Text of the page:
“Ideas Breathe Life Into Democracy:” Criminal Defence Lawyer Marie Henein Rocks ideacity
Photo courtesy of ideacity
The 2020 ideacity conference may not be taking place due to the COVID-19 pandemic, but that doesn’t mean that the conversations and ideas stopped flowing. This week, on June 17, 18 and 19, ideacity is offering a free livestream replay of the 2019 conference — the 20th anniversary year — and all you have to do is click here to register. And on Thursday, following the free livestream, 2019 conference attendees can log on and join ideacity founder Moses Znaimer in conversation with Martine Rothblatt, creator of SiriusXM Satellite Radio & CEO of United Therapeutics.
To get you warmed up for the livestream replay, we’re revisiting some of our favourite stories from the 2019 ideacity conference. Today, we look back on our interview with rock star criminal defence lawyer Marie Henein, who appears on Wednesday’s ideacity live stream.
My young granddaughter wants to be a princess when she grows up.
I want her to be Marie Henein.
The truth is, I want to be Marie Henein.
The rock star criminal defence lawyer captivated the audience at Moses Znaimer’s ideacity Wednesday the way she captivates and convinces judges, prosecutors and juries in many of Canada’s highest profile trials: CBC star Jian Ghomeshi, former Nova Scotia premier Gerald Regan, Vice-Admiral Mark Norman.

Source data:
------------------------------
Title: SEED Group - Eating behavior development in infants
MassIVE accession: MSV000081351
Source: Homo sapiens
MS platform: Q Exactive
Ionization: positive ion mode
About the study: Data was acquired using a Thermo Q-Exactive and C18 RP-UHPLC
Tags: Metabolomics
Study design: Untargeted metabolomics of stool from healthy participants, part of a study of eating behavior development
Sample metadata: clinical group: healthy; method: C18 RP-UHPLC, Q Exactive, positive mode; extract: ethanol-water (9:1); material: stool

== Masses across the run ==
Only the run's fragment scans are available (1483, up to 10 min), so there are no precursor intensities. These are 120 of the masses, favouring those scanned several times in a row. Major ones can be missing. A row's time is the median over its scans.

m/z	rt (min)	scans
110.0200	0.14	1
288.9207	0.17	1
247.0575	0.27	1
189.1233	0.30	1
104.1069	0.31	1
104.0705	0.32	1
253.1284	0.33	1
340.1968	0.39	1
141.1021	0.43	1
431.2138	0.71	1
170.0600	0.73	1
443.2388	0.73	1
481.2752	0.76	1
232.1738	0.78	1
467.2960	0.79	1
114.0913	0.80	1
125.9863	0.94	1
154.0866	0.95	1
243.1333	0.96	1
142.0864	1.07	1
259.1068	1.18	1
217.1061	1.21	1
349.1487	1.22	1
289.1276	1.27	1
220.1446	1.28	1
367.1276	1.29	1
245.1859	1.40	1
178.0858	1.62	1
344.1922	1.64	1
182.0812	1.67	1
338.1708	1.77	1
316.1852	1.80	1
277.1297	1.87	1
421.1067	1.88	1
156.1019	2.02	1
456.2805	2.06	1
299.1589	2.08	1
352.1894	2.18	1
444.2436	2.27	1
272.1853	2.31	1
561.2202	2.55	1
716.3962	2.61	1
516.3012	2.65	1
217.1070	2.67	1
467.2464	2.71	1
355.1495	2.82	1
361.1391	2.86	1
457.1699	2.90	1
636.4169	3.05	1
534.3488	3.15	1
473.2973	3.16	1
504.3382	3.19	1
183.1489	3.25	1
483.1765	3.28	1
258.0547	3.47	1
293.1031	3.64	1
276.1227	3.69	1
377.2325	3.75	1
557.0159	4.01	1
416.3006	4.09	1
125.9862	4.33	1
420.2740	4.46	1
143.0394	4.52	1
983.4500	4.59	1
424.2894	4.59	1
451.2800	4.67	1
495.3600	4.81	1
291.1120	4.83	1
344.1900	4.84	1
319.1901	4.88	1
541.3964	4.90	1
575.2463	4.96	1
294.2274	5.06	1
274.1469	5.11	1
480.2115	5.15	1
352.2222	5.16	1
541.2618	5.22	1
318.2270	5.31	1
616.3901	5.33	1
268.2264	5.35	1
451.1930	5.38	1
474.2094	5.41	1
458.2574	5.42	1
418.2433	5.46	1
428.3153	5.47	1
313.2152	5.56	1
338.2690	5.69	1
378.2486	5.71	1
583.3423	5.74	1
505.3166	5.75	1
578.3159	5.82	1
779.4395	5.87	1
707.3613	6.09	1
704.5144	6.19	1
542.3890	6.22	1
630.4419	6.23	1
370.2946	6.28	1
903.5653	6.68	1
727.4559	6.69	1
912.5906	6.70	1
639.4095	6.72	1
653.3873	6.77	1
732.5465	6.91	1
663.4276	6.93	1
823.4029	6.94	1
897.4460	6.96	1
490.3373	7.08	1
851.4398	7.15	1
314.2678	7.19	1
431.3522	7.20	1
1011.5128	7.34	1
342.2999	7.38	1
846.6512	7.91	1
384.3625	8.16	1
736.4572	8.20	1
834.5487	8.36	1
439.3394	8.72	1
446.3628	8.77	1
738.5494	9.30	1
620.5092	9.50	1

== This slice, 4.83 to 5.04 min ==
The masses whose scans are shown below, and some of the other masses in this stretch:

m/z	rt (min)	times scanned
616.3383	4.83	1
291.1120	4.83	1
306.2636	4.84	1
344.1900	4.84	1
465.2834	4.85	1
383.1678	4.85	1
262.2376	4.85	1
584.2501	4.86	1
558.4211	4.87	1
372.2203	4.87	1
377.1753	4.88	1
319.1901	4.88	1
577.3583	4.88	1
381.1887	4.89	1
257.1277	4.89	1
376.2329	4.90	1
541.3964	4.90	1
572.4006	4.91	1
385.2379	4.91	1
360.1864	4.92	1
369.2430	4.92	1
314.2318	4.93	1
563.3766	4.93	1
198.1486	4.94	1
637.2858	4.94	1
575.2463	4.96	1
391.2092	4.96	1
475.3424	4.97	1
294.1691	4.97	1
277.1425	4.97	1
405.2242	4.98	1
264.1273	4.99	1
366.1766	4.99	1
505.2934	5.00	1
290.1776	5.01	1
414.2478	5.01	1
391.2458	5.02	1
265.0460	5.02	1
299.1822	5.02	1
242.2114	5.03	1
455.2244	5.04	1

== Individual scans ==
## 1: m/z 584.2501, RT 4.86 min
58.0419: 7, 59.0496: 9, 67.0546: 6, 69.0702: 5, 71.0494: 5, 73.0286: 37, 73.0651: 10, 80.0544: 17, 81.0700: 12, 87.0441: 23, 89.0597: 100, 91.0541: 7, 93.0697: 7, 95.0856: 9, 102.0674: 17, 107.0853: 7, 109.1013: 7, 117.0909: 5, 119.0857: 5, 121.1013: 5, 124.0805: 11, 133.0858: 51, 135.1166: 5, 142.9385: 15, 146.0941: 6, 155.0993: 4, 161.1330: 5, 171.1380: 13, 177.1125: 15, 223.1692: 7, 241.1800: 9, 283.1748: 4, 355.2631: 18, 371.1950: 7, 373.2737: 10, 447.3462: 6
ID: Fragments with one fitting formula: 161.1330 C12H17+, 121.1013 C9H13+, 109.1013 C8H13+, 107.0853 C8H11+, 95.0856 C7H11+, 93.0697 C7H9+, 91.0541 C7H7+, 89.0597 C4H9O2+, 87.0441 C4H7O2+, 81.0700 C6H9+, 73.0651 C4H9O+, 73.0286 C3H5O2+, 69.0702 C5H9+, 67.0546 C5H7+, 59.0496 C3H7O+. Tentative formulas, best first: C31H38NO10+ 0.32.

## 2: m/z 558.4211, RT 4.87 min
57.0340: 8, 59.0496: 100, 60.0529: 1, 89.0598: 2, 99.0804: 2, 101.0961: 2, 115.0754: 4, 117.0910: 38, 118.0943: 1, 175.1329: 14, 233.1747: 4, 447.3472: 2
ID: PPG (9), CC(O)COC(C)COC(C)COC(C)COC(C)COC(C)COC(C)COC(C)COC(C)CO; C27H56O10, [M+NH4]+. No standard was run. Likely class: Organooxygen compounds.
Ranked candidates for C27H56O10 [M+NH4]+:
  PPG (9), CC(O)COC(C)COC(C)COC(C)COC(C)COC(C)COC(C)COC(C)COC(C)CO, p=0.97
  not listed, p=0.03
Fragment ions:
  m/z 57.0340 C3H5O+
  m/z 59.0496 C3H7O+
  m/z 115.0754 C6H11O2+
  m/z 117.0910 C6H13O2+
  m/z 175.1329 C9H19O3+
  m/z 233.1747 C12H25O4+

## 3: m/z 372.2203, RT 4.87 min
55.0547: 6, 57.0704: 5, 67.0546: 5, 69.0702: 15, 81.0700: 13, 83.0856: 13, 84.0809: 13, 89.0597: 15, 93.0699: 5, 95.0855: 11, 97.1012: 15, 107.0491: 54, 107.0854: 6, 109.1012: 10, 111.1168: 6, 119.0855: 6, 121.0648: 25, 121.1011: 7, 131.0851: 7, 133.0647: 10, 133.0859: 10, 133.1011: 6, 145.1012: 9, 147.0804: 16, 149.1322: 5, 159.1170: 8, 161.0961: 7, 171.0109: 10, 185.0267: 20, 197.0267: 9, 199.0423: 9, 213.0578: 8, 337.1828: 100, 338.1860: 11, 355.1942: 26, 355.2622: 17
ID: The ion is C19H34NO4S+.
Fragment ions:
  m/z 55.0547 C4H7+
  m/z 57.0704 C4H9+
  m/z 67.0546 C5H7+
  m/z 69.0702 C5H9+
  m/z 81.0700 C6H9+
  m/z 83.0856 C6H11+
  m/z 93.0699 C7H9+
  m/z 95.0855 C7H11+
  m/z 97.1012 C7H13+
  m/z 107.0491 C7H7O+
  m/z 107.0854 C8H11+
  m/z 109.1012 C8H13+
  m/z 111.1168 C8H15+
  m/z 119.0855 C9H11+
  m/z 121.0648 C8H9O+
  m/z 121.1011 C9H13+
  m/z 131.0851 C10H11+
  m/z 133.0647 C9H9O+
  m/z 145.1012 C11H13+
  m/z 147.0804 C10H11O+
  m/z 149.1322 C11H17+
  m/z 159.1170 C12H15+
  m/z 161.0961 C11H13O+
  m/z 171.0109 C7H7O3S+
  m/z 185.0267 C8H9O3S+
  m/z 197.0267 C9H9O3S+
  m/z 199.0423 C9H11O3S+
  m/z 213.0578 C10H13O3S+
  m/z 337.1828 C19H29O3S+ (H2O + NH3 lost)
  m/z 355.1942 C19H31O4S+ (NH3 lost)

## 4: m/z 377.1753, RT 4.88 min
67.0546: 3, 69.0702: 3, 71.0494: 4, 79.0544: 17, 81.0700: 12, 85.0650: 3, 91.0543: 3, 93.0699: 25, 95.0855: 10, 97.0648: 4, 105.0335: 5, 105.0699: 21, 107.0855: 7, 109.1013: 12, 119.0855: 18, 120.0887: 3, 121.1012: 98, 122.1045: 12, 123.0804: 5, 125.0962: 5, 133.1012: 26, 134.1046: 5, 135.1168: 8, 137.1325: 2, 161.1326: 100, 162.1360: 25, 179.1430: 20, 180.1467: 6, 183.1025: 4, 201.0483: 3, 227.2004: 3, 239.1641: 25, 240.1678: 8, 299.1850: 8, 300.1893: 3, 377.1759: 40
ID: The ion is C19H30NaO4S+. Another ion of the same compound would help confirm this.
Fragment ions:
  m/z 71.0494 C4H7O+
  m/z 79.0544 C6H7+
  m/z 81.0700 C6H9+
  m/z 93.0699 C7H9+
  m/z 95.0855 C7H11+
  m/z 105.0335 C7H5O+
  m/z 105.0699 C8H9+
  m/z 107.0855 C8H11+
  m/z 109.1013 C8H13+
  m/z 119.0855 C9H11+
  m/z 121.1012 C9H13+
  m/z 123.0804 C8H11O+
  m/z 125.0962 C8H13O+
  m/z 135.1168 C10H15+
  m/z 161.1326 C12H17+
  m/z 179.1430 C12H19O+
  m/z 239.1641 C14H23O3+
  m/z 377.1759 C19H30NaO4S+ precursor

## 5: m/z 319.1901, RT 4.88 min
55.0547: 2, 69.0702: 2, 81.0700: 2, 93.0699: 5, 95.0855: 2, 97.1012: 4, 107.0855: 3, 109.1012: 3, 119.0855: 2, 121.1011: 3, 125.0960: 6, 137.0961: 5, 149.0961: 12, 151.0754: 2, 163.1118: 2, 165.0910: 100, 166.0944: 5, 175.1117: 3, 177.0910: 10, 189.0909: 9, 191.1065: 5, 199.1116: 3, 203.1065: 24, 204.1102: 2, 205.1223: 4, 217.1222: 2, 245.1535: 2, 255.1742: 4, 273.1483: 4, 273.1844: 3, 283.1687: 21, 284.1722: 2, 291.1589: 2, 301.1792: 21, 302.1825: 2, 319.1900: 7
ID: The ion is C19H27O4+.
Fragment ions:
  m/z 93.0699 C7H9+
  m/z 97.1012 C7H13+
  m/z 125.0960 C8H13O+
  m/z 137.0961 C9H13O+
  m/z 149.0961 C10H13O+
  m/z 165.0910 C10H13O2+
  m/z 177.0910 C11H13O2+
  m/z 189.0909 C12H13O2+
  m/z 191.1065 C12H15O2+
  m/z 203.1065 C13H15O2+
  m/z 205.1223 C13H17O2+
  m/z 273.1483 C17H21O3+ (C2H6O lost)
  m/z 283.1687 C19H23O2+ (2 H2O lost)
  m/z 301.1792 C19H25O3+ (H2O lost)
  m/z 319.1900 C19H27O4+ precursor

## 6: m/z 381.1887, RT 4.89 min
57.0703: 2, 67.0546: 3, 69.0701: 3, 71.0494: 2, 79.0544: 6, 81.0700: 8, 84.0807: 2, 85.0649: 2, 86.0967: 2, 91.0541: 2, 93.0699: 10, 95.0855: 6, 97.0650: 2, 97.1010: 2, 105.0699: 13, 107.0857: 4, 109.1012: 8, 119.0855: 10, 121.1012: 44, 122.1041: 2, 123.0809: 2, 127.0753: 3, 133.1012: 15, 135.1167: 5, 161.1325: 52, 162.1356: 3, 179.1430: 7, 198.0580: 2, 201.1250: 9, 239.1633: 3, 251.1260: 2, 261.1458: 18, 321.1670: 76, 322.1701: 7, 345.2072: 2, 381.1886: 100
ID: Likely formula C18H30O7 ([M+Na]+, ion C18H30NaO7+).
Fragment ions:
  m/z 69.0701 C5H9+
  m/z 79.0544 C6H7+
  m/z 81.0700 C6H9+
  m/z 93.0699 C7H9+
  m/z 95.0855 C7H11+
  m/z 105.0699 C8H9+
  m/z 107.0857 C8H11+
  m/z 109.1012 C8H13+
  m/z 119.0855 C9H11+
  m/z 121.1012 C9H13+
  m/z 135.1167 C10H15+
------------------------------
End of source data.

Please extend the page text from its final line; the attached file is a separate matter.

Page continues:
Former Ontario attorney general Michael Bryant said she seemed to “channel Hannibal Lecter.” Hockey coach David Frost called her “my shark.”
Toronto Life dubbed her the “smartest, toughest, most sought-after defence lawyer in the city.”
I admit it: I was intimidated about interviewing her after her ideacity talk (watch above).
And so my first question to her was “What intimidates you?”
“That’s a great question,” she replied.
It took her awhile to come up with an answer.
That’s not surprising.
It’s pretty obvious that not much, if anything, intimidates Henein.
“I wouldn’t say I find people intimidating,” she said, thoughtfully. “I’m not a person who’s intimidated by things or people. I don’t see things or people in that way. That doesn’t mean I’m brave. If I can’t do something, I live with the fact that I can’t do it. I’m not afraid of failure and I’m not afraid of success, but most importantly I’m not afraid to try.”